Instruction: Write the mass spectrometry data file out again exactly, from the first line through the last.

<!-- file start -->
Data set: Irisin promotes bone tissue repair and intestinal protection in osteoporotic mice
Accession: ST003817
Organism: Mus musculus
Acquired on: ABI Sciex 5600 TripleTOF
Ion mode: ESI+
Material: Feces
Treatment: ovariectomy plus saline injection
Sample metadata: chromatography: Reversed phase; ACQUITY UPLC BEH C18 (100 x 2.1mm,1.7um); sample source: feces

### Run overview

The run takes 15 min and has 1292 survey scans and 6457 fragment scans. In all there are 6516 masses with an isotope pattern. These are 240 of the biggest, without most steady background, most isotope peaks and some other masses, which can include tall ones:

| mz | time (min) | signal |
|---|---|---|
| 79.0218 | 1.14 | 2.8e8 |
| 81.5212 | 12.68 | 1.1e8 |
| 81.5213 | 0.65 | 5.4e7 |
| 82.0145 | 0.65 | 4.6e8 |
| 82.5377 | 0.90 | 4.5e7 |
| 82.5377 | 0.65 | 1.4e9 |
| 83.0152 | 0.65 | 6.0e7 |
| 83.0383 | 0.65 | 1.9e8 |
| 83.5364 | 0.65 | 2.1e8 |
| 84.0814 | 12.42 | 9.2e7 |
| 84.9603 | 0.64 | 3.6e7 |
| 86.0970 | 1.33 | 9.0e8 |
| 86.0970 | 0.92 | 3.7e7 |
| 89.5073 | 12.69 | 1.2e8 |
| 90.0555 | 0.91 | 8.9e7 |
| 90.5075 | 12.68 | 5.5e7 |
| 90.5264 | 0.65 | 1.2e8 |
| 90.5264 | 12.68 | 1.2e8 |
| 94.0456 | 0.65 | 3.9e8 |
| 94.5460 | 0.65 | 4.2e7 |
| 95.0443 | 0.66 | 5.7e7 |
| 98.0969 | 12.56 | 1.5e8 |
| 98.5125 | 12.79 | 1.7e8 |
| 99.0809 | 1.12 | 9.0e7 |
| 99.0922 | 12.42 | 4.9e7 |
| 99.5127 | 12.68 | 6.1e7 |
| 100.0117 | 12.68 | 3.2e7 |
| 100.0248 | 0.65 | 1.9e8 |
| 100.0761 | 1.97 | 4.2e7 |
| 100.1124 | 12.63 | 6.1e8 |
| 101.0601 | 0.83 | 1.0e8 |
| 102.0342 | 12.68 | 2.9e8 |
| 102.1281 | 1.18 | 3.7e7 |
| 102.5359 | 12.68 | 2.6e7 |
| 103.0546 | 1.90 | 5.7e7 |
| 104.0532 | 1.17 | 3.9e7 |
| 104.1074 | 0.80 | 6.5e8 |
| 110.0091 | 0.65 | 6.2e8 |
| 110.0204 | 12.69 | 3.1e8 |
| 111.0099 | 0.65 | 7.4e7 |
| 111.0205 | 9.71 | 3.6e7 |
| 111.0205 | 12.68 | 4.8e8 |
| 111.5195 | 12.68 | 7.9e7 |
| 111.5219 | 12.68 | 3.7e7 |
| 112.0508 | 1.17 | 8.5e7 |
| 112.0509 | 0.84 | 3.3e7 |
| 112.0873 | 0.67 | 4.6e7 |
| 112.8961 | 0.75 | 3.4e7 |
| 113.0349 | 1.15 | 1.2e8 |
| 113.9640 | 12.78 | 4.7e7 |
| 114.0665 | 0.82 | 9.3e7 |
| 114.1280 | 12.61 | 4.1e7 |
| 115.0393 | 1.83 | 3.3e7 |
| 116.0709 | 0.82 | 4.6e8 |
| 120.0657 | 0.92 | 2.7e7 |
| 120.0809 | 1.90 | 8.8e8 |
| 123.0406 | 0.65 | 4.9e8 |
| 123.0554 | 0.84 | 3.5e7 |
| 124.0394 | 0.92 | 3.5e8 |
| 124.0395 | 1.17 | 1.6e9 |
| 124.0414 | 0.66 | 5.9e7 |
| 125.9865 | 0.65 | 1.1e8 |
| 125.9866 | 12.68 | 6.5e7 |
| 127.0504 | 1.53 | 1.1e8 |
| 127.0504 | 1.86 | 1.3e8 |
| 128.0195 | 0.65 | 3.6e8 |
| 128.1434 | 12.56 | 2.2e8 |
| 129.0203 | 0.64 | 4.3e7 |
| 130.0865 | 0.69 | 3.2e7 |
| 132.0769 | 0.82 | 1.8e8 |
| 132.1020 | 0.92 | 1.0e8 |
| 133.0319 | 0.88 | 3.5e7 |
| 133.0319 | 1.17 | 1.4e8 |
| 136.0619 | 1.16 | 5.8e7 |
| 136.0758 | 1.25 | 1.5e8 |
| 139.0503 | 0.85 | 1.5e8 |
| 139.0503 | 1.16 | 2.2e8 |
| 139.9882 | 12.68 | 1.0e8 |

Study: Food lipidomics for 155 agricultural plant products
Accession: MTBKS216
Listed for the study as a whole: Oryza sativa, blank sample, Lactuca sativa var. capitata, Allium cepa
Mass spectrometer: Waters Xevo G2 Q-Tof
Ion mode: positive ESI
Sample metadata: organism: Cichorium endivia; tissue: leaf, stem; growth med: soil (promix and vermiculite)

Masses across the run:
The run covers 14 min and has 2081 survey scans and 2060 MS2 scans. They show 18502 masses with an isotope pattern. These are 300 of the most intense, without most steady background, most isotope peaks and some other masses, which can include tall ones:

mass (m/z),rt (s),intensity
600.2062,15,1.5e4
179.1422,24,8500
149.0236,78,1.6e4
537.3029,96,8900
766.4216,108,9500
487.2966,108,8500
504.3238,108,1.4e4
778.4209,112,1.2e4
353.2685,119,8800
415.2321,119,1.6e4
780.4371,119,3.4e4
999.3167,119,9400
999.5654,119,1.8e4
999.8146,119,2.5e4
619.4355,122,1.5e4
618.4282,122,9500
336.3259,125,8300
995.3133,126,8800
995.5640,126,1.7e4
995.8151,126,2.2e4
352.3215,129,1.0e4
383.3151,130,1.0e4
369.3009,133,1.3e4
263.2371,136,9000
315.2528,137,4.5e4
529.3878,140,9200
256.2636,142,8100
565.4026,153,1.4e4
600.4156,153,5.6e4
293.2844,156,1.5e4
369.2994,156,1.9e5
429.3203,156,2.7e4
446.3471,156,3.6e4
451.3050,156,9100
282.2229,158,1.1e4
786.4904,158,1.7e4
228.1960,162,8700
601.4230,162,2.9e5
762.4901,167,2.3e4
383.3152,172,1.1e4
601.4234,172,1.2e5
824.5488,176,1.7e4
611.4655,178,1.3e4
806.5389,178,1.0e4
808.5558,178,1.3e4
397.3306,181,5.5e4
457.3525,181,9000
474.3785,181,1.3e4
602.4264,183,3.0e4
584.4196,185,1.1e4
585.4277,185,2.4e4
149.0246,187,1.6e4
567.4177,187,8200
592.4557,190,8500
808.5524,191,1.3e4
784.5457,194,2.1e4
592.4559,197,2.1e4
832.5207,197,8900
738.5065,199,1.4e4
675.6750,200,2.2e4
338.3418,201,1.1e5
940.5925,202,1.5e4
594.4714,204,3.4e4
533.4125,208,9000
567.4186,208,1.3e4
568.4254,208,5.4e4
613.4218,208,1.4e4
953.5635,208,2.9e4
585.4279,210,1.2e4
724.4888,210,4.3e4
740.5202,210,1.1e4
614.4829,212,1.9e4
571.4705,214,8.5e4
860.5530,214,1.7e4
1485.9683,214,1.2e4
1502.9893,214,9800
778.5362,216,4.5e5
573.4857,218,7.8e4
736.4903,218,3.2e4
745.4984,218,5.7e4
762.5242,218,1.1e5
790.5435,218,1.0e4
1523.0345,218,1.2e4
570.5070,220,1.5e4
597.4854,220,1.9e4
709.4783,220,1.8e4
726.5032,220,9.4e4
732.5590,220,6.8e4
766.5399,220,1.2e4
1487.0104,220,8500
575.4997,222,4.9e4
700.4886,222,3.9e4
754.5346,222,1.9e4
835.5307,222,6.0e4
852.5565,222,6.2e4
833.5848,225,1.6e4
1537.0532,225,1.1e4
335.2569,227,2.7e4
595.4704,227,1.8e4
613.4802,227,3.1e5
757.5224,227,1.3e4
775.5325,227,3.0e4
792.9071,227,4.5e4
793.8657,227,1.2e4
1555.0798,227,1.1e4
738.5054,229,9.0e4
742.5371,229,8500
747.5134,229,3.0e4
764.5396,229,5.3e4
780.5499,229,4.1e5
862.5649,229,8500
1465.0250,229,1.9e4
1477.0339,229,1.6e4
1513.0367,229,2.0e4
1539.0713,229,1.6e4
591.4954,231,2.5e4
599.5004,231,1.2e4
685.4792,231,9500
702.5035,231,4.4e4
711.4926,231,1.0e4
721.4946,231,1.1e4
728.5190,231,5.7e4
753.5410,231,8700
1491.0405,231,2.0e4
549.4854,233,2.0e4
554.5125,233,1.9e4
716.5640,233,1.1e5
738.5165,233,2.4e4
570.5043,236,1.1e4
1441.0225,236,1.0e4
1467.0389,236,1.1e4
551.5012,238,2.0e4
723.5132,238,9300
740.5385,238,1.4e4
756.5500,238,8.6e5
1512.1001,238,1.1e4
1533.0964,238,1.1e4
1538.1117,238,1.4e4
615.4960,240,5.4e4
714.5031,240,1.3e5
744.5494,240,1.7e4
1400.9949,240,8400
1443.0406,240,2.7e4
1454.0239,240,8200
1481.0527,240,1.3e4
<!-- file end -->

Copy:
Data set: Irisin promotes bone tissue repair and intestinal protection in osteoporotic mice
Accession: ST003817
Organism: Mus musculus
Acquired on: ABI Sciex 5600 TripleTOF
Ion mode: ESI+
Material: Feces
Treatment: ovariectomy plus saline injection
Sample metadata: chromatography: Reversed phase; ACQUITY UPLC BEH C18 (100 x 2.1mm,1.7um); sample source: feces

### Run overview

The run takes 15 min and has 1292 survey scans and 6457 fragment scans. In all there are 6516 masses with an isotope pattern. These are 240 of the biggest, without most steady background, most isotope peaks and some other masses, which can include tall ones:

| mz | time (min) | signal |
|---|---|---|
| 79.0218 | 1.14 | 2.8e8 |
| 81.5212 | 12.68 | 1.1e8 |
| 81.5213 | 0.65 | 5.4e7 |
| 82.0145 | 0.65 | 4.6e8 |
| 82.5377 | 0.90 | 4.5e7 |
| 82.5377 | 0.65 | 1.4e9 |
| 83.0152 | 0.65 | 6.0e7 |
| 83.0383 | 0.65 | 1.9e8 |
| 83.5364 | 0.65 | 2.1e8 |
| 84.0814 | 12.42 | 9.2e7 |
| 84.9603 | 0.64 | 3.6e7 |
| 86.0970 | 1.33 | 9.0e8 |
| 86.0970 | 0.92 | 3.7e7 |
| 89.5073 | 12.69 | 1.2e8 |
| 90.0555 | 0.91 | 8.9e7 |
| 90.5075 | 12.68 | 5.5e7 |
| 90.5264 | 0.65 | 1.2e8 |
| 90.5264 | 12.68 | 1.2e8 |
| 94.0456 | 0.65 | 3.9e8 |
| 94.5460 | 0.65 | 4.2e7 |
| 95.0443 | 0.66 | 5.7e7 |
| 98.0969 | 12.56 | 1.5e8 |
| 98.5125 | 12.79 | 1.7e8 |
| 99.0809 | 1.12 | 9.0e7 |
| 99.0922 | 12.42 | 4.9e7 |
| 99.5127 | 12.68 | 6.1e7 |
| 100.0117 | 12.68 | 3.2e7 |
| 100.0248 | 0.65 | 1.9e8 |
| 100.0761 | 1.97 | 4.2e7 |
| 100.1124 | 12.63 | 6.1e8 |
| 101.0601 | 0.83 | 1.0e8 |
| 102.0342 | 12.68 | 2.9e8 |
| 102.1281 | 1.18 | 3.7e7 |
| 102.5359 | 12.68 | 2.6e7 |
| 103.0546 | 1.90 | 5.7e7 |
| 104.0532 | 1.17 | 3.9e7 |
| 104.1074 | 0.80 | 6.5e8 |
| 110.0091 | 0.65 | 6.2e8 |
| 110.0204 | 12.69 | 3.1e8 |
| 111.0099 | 0.65 | 7.4e7 |
| 111.0205 | 9.71 | 3.6e7 |
| 111.0205 | 12.68 | 4.8e8 |
| 111.5195 | 12.68 | 7.9e7 |
| 111.5219 | 12.68 | 3.7e7 |
| 112.0508 | 1.17 | 8.5e7 |
| 112.0509 | 0.84 | 3.3e7 |
| 112.0873 | 0.67 | 4.6e7 |
| 112.8961 | 0.75 | 3.4e7 |
| 113.0349 | 1.15 | 1.2e8 |
| 113.9640 | 12.78 | 4.7e7 |
| 114.0665 | 0.82 | 9.3e7 |
| 114.1280 | 12.61 | 4.1e7 |
| 115.0393 | 1.83 | 3.3e7 |
| 116.0709 | 0.82 | 4.6e8 |
| 120.0657 | 0.92 | 2.7e7 |
| 120.0809 | 1.90 | 8.8e8 |
| 123.0406 | 0.65 | 4.9e8 |
| 123.0554 | 0.84 | 3.5e7 |
| 124.0394 | 0.92 | 3.5e8 |
| 124.0395 | 1.17 | 1.6e9 |
| 124.0414 | 0.66 | 5.9e7 |
| 125.9865 | 0.65 | 1.1e8 |
| 125.9866 | 12.68 | 6.5e7 |
| 127.0504 | 1.53 | 1.1e8 |
| 127.0504 | 1.86 | 1.3e8 |
| 128.0195 | 0.65 | 3.6e8 |
| 128.1434 | 12.56 | 2.2e8 |
| 129.0203 | 0.64 | 4.3e7 |
| 130.0865 | 0.69 | 3.2e7 |
| 132.0769 | 0.82 | 1.8e8 |
| 132.1020 | 0.92 | 1.0e8 |
| 133.0319 | 0.88 | 3.5e7 |
| 133.0319 | 1.17 | 1.4e8 |
| 136.0619 | 1.16 | 5.8e7 |
| 136.0758 | 1.25 | 1.5e8 |
| 139.0503 | 0.85 | 1.5e8 |
| 139.0503 | 1.16 | 2.2e8 |
| 139.9882 | 12.68 | 1.0e8 |

Study: Food lipidomics for 155 agricultural plant products
Accession: MTBKS216
Listed for the study as a whole: Oryza sativa, blank sample, Lactuca sativa var. capitata, Allium cepa
Mass spectrometer: Waters Xevo G2 Q-Tof
Ion mode: positive ESI
Sample metadata: organism: Cichorium endivia; tissue: leaf, stem; growth med: soil (promix and vermiculite)

Masses across the run:
The run covers 14 min and has 2081 survey scans and 2060 MS2 scans. They show 18502 masses with an isotope pattern. These are 300 of the most intense, without most steady background, most isotope peaks and some other masses, which can include tall ones:

mass (m/z),rt (s),intensity
600.2062,15,1.5e4
179.1422,24,8500
149.0236,78,1.6e4
537.3029,96,8900
766.4216,108,9500
487.2966,108,8500
504.3238,108,1.4e4
778.4209,112,1.2e4
353.2685,119,8800
415.2321,119,1.6e4
780.4371,119,3.4e4
999.3167,119,9400
999.5654,119,1.8e4
999.8146,119,2.5e4
619.4355,122,1.5e4
618.4282,122,9500
336.3259,125,8300
995.3133,126,8800
995.5640,126,1.7e4
995.8151,126,2.2e4
352.3215,129,1.0e4
383.3151,130,1.0e4
369.3009,133,1.3e4
263.2371,136,9000
315.2528,137,4.5e4
529.3878,140,9200
256.2636,142,8100
565.4026,153,1.4e4
600.4156,153,5.6e4
293.2844,156,1.5e4
369.2994,156,1.9e5
429.3203,156,2.7e4
446.3471,156,3.6e4
451.3050,156,9100
282.2229,158,1.1e4
786.4904,158,1.7e4
228.1960,162,8700
601.4230,162,2.9e5
762.4901,167,2.3e4
383.3152,172,1.1e4
601.4234,172,1.2e5
824.5488,176,1.7e4
611.4655,178,1.3e4
806.5389,178,1.0e4
808.5558,178,1.3e4
397.3306,181,5.5e4
457.3525,181,9000
474.3785,181,1.3e4
602.4264,183,3.0e4
584.4196,185,1.1e4
585.4277,185,2.4e4
149.0246,187,1.6e4
567.4177,187,8200
592.4557,190,8500
808.5524,191,1.3e4
784.5457,194,2.1e4
592.4559,197,2.1e4
832.5207,197,8900
738.5065,199,1.4e4
675.6750,200,2.2e4
338.3418,201,1.1e5
940.5925,202,1.5e4
594.4714,204,3.4e4
533.4125,208,9000
567.4186,208,1.3e4
568.4254,208,5.4e4
613.4218,208,1.4e4
953.5635,208,2.9e4
585.4279,210,1.2e4
724.4888,210,4.3e4
740.5202,210,1.1e4
614.4829,212,1.9e4
571.4705,214,8.5e4
860.5530,214,1.7e4
1485.9683,214,1.2e4
1502.9893,214,9800
778.5362,216,4.5e5
573.4857,218,7.8e4
736.4903,218,3.2e4
745.4984,218,5.7e4
762.5242,218,1.1e5
790.5435,218,1.0e4
1523.0345,218,1.2e4
570.5070,220,1.5e4
597.4854,220,1.9e4
709.4783,220,1.8e4
726.5032,220,9.4e4
732.5590,220,6.8e4
766.5399,220,1.2e4
1487.0104,220,8500
575.4997,222,4.9e4
700.4886,222,3.9e4
754.5346,222,1.9e4
835.5307,222,6.0e4
852.5565,222,6.2e4
833.5848,225,1.6e4
1537.0532,225,1.1e4
335.2569,227,2.7e4
595.4704,227,1.8e4
613.4802,227,3.1e5
757.5224,227,1.3e4
775.5325,227,3.0e4
792.9071,227,4.5e4
793.8657,227,1.2e4
1555.0798,227,1.1e4
738.5054,229,9.0e4
742.5371,229,8500
747.5134,229,3.0e4
764.5396,229,5.3e4
780.5499,229,4.1e5
862.5649,229,8500
1465.0250,229,1.9e4
1477.0339,229,1.6e4
1513.0367,229,2.0e4
1539.0713,229,1.6e4
591.4954,231,2.5e4
599.5004,231,1.2e4
685.4792,231,9500
702.5035,231,4.4e4
711.4926,231,1.0e4
721.4946,231,1.1e4
728.5190,231,5.7e4
753.5410,231,8700
1491.0405,231,2.0e4
549.4854,233,2.0e4
554.5125,233,1.9e4
716.5640,233,1.1e5
738.5165,233,2.4e4
570.5043,236,1.1e4
1441.0225,236,1.0e4
1467.0389,236,1.1e4
551.5012,238,2.0e4
723.5132,238,9300
740.5385,238,1.4e4
756.5500,238,8.6e5
1512.1001,238,1.1e4
1533.0964,238,1.1e4
1538.1117,238,1.4e4
615.4960,240,5.4e4
714.5031,240,1.3e5
744.5494,240,1.7e4
1400.9949,240,8400
1443.0406,240,2.7e4
1454.0239,240,8200
1481.0527,240,1.3e4